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NAB Unhappy With Lease Agreement Proposal

Kaplan deplores FCC’s intention with foreign government rules

Note, the proposal described in this earlier story has now been approved by the FCC.

The National Association of Broadcasters is unhappy about a planned change to FCC rules involving sponsorship identification of content that came from foreign governments.

General Counsel Rick Kaplan wrote about it on an NAB blog. He said the Federal Communications Commission had good intentions of helping the public better understand when they are watching or listening to content sponsored by a foreign government, and he said NAB agrees with the goal even though there are few broadcast cases compared to pay TV providers and social media.

[“Pai Calls for Transparency on Government Sponsored Broadcast Content”]

But Kaplan and the NAB oppose a provision that broadcasters entering into lease agreements with any programmers must take a series of steps to determine whether they are dealing with a foreign government in the first place.

“You might be wondering if there is an exception for the station leasing time to a long-standing trusted business partner, right? Nope,” Kaplan wrote.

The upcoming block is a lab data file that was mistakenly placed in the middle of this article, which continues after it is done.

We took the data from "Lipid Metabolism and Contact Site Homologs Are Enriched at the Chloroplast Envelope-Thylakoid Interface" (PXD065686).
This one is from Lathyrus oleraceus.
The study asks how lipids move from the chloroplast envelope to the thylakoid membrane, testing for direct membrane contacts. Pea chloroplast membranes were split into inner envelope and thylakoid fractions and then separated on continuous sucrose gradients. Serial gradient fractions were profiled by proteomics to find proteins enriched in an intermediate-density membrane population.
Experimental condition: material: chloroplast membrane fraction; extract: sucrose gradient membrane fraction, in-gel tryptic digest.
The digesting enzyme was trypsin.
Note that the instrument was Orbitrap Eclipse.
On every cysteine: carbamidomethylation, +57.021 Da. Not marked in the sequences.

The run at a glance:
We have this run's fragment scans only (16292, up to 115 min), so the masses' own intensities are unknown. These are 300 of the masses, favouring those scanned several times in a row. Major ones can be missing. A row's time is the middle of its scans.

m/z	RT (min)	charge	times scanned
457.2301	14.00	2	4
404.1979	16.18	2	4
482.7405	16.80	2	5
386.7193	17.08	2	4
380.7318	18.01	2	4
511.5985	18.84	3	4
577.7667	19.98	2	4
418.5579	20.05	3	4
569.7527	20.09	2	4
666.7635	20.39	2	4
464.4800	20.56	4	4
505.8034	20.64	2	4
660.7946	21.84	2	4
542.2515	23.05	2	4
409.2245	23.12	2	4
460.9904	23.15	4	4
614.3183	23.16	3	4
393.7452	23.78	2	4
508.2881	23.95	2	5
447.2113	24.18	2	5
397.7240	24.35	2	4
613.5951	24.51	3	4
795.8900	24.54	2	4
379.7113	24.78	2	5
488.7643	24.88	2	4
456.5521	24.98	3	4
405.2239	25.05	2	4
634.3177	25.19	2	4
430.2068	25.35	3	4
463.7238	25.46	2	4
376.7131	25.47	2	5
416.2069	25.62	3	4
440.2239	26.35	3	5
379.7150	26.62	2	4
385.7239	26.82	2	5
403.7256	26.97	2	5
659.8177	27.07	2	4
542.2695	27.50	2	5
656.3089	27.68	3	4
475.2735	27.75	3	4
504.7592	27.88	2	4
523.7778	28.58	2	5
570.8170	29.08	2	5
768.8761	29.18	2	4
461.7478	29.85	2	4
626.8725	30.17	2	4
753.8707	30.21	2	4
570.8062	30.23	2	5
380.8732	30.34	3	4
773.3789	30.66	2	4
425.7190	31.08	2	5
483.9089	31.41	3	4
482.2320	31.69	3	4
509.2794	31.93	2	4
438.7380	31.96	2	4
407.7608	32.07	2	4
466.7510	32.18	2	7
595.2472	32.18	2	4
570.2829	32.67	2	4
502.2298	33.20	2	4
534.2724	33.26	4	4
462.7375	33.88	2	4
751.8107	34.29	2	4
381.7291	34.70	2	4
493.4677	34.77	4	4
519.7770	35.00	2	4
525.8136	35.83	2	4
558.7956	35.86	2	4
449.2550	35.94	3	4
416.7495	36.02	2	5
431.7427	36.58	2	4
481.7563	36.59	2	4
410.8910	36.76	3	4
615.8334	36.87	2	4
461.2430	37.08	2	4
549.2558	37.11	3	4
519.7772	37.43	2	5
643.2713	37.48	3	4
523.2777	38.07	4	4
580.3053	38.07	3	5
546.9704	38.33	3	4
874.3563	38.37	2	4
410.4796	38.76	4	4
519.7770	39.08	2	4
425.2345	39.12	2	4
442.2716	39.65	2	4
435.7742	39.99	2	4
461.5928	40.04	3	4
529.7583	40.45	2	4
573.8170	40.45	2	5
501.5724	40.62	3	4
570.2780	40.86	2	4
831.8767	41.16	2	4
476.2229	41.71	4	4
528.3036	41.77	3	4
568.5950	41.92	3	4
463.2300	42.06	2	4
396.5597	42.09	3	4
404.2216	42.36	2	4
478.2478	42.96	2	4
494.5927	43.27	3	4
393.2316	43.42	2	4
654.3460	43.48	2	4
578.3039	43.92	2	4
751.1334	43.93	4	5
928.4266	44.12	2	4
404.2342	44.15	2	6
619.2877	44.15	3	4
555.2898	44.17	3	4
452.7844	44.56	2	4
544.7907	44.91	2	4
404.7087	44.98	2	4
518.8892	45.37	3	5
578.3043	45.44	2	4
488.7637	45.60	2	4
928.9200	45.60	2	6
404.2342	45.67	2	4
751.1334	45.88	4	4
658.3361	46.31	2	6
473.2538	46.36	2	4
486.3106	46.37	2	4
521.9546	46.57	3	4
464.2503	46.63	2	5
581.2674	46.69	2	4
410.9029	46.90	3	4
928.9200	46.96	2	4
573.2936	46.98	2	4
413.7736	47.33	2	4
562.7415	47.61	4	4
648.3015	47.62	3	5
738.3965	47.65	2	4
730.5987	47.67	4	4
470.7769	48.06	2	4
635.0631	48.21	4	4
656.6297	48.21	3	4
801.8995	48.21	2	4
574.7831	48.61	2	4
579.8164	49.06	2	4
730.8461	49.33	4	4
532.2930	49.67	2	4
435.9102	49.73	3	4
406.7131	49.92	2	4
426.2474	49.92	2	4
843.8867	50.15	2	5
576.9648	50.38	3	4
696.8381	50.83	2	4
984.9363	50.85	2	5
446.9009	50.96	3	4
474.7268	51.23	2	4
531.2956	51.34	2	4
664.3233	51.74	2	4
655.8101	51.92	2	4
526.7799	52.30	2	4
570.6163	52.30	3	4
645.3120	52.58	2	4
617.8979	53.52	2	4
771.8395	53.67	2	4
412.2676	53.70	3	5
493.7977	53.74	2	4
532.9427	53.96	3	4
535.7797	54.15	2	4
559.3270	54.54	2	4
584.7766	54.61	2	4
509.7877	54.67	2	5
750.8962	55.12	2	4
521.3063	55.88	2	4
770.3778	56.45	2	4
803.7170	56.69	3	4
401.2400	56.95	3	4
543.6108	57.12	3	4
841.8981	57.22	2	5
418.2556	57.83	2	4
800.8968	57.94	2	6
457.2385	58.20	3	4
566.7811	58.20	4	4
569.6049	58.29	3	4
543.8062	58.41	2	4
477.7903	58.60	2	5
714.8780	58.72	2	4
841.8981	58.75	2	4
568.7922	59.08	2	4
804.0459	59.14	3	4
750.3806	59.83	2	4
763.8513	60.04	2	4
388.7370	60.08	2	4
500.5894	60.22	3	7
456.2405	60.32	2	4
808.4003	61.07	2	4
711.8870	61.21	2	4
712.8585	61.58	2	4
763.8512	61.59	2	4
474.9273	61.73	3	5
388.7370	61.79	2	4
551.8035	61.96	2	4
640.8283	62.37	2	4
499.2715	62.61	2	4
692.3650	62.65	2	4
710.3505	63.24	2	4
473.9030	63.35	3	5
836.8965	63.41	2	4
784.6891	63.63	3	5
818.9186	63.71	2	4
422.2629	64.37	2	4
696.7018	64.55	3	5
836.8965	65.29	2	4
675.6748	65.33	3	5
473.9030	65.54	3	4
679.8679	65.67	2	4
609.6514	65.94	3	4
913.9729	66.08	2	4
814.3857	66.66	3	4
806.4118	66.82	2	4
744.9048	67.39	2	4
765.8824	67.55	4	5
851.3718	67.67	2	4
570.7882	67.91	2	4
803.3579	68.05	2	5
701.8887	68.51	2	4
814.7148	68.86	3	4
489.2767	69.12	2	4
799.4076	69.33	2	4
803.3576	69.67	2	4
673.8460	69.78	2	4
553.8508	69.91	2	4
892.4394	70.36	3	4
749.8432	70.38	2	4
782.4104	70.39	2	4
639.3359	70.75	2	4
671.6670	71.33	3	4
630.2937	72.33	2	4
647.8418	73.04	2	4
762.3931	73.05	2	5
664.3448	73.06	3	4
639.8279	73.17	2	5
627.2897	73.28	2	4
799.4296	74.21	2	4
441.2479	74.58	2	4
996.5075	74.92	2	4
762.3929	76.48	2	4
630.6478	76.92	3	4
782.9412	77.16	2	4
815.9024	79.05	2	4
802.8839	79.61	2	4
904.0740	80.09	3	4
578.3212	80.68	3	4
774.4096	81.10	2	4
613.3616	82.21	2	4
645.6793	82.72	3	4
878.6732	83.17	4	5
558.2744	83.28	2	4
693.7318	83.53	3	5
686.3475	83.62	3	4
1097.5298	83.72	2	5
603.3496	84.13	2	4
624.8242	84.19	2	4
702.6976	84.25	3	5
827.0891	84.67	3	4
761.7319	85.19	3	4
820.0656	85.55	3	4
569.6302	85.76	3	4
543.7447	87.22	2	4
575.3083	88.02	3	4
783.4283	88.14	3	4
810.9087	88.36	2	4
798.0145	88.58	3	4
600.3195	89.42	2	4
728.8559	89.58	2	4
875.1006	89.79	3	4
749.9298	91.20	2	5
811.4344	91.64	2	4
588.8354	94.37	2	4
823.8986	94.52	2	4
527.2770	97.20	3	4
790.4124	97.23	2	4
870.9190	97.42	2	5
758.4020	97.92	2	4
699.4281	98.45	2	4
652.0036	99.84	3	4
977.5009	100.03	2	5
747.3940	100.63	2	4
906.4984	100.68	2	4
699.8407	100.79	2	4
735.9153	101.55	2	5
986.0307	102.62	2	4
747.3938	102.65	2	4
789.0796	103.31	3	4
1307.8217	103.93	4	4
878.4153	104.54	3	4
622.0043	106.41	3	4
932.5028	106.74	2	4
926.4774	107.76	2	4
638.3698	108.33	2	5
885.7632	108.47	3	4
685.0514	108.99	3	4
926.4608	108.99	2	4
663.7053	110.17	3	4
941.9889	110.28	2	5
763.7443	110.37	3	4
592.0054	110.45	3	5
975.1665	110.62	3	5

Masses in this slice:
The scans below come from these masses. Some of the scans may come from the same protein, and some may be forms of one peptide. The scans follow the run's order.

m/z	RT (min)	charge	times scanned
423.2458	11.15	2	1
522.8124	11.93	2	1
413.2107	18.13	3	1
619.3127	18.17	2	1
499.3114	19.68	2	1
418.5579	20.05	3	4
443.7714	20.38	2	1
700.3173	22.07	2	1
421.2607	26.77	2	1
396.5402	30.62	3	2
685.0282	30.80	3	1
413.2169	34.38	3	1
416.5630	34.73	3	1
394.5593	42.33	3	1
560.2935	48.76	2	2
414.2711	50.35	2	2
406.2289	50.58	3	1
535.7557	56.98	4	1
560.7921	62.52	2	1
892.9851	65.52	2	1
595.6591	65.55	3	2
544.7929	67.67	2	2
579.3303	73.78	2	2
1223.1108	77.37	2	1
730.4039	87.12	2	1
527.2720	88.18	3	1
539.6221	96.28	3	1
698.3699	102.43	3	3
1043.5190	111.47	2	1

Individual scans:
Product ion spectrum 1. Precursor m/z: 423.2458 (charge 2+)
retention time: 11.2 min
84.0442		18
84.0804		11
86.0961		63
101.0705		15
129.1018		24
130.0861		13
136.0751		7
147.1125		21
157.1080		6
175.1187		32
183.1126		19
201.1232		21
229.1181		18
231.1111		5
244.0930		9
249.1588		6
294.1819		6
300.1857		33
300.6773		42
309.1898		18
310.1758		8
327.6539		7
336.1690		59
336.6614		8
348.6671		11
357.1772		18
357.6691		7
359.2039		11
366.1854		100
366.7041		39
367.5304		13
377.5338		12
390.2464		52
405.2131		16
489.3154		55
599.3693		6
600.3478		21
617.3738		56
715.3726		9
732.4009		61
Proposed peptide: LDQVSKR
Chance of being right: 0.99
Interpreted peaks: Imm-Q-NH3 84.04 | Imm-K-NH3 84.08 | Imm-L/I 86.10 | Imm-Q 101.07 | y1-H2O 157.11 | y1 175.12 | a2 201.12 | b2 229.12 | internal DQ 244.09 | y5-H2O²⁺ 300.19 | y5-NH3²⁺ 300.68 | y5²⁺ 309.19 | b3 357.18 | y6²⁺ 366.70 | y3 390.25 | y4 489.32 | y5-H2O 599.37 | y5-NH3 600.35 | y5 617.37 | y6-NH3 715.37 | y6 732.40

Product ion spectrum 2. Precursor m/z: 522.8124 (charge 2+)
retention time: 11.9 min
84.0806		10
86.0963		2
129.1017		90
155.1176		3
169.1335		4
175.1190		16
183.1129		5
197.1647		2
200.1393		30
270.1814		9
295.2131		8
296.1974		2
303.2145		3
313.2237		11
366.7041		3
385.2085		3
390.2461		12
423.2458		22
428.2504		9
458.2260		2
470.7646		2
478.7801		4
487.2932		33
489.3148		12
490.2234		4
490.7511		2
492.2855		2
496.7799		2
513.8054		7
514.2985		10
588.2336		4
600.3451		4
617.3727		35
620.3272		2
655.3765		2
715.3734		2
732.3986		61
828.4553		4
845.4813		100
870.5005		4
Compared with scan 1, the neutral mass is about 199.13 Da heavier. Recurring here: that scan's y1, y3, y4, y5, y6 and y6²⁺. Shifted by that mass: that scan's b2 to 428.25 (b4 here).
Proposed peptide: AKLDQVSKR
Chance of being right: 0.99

“What if you are leasing time to a local church for services on Sunday mornings? Nope. Surely, it can’t involve leases for the 3:30 a.m. long-form Snuggie infomercial? Sorry, it does, says the FCC.”

Kaplan said “hundreds if not thousands” of stations “are now on the verge of being mandated to undertake steps to prove in advance they are not dealing with foreign governments, even when they each know with certainty they are not.” He called it “old-world regulation at its worst.”

He said there’s no evidence of a “groundswell of foreign propaganda” on the U.S. airwaves or that stations are confused about the origins of what they air.

“The FCC should not simply saddle broadcasters with this needless obligation — or rather, multiple needless obligations — because it can regulate broadcasters but not social media companies,” he argued.

And he said that “with each added regulation, the FCC makes broadcasting a less attractive investment, including for new entrants and historically underrepresented groups.”

He urged the FCC to “fix its proposal before approving it later this week.”

Read the proposed order (PDF).

Read Kaplan’s blog post “Let’s Not Overregulate Broadcasters Yet Again Because We’re Upset With Facebook”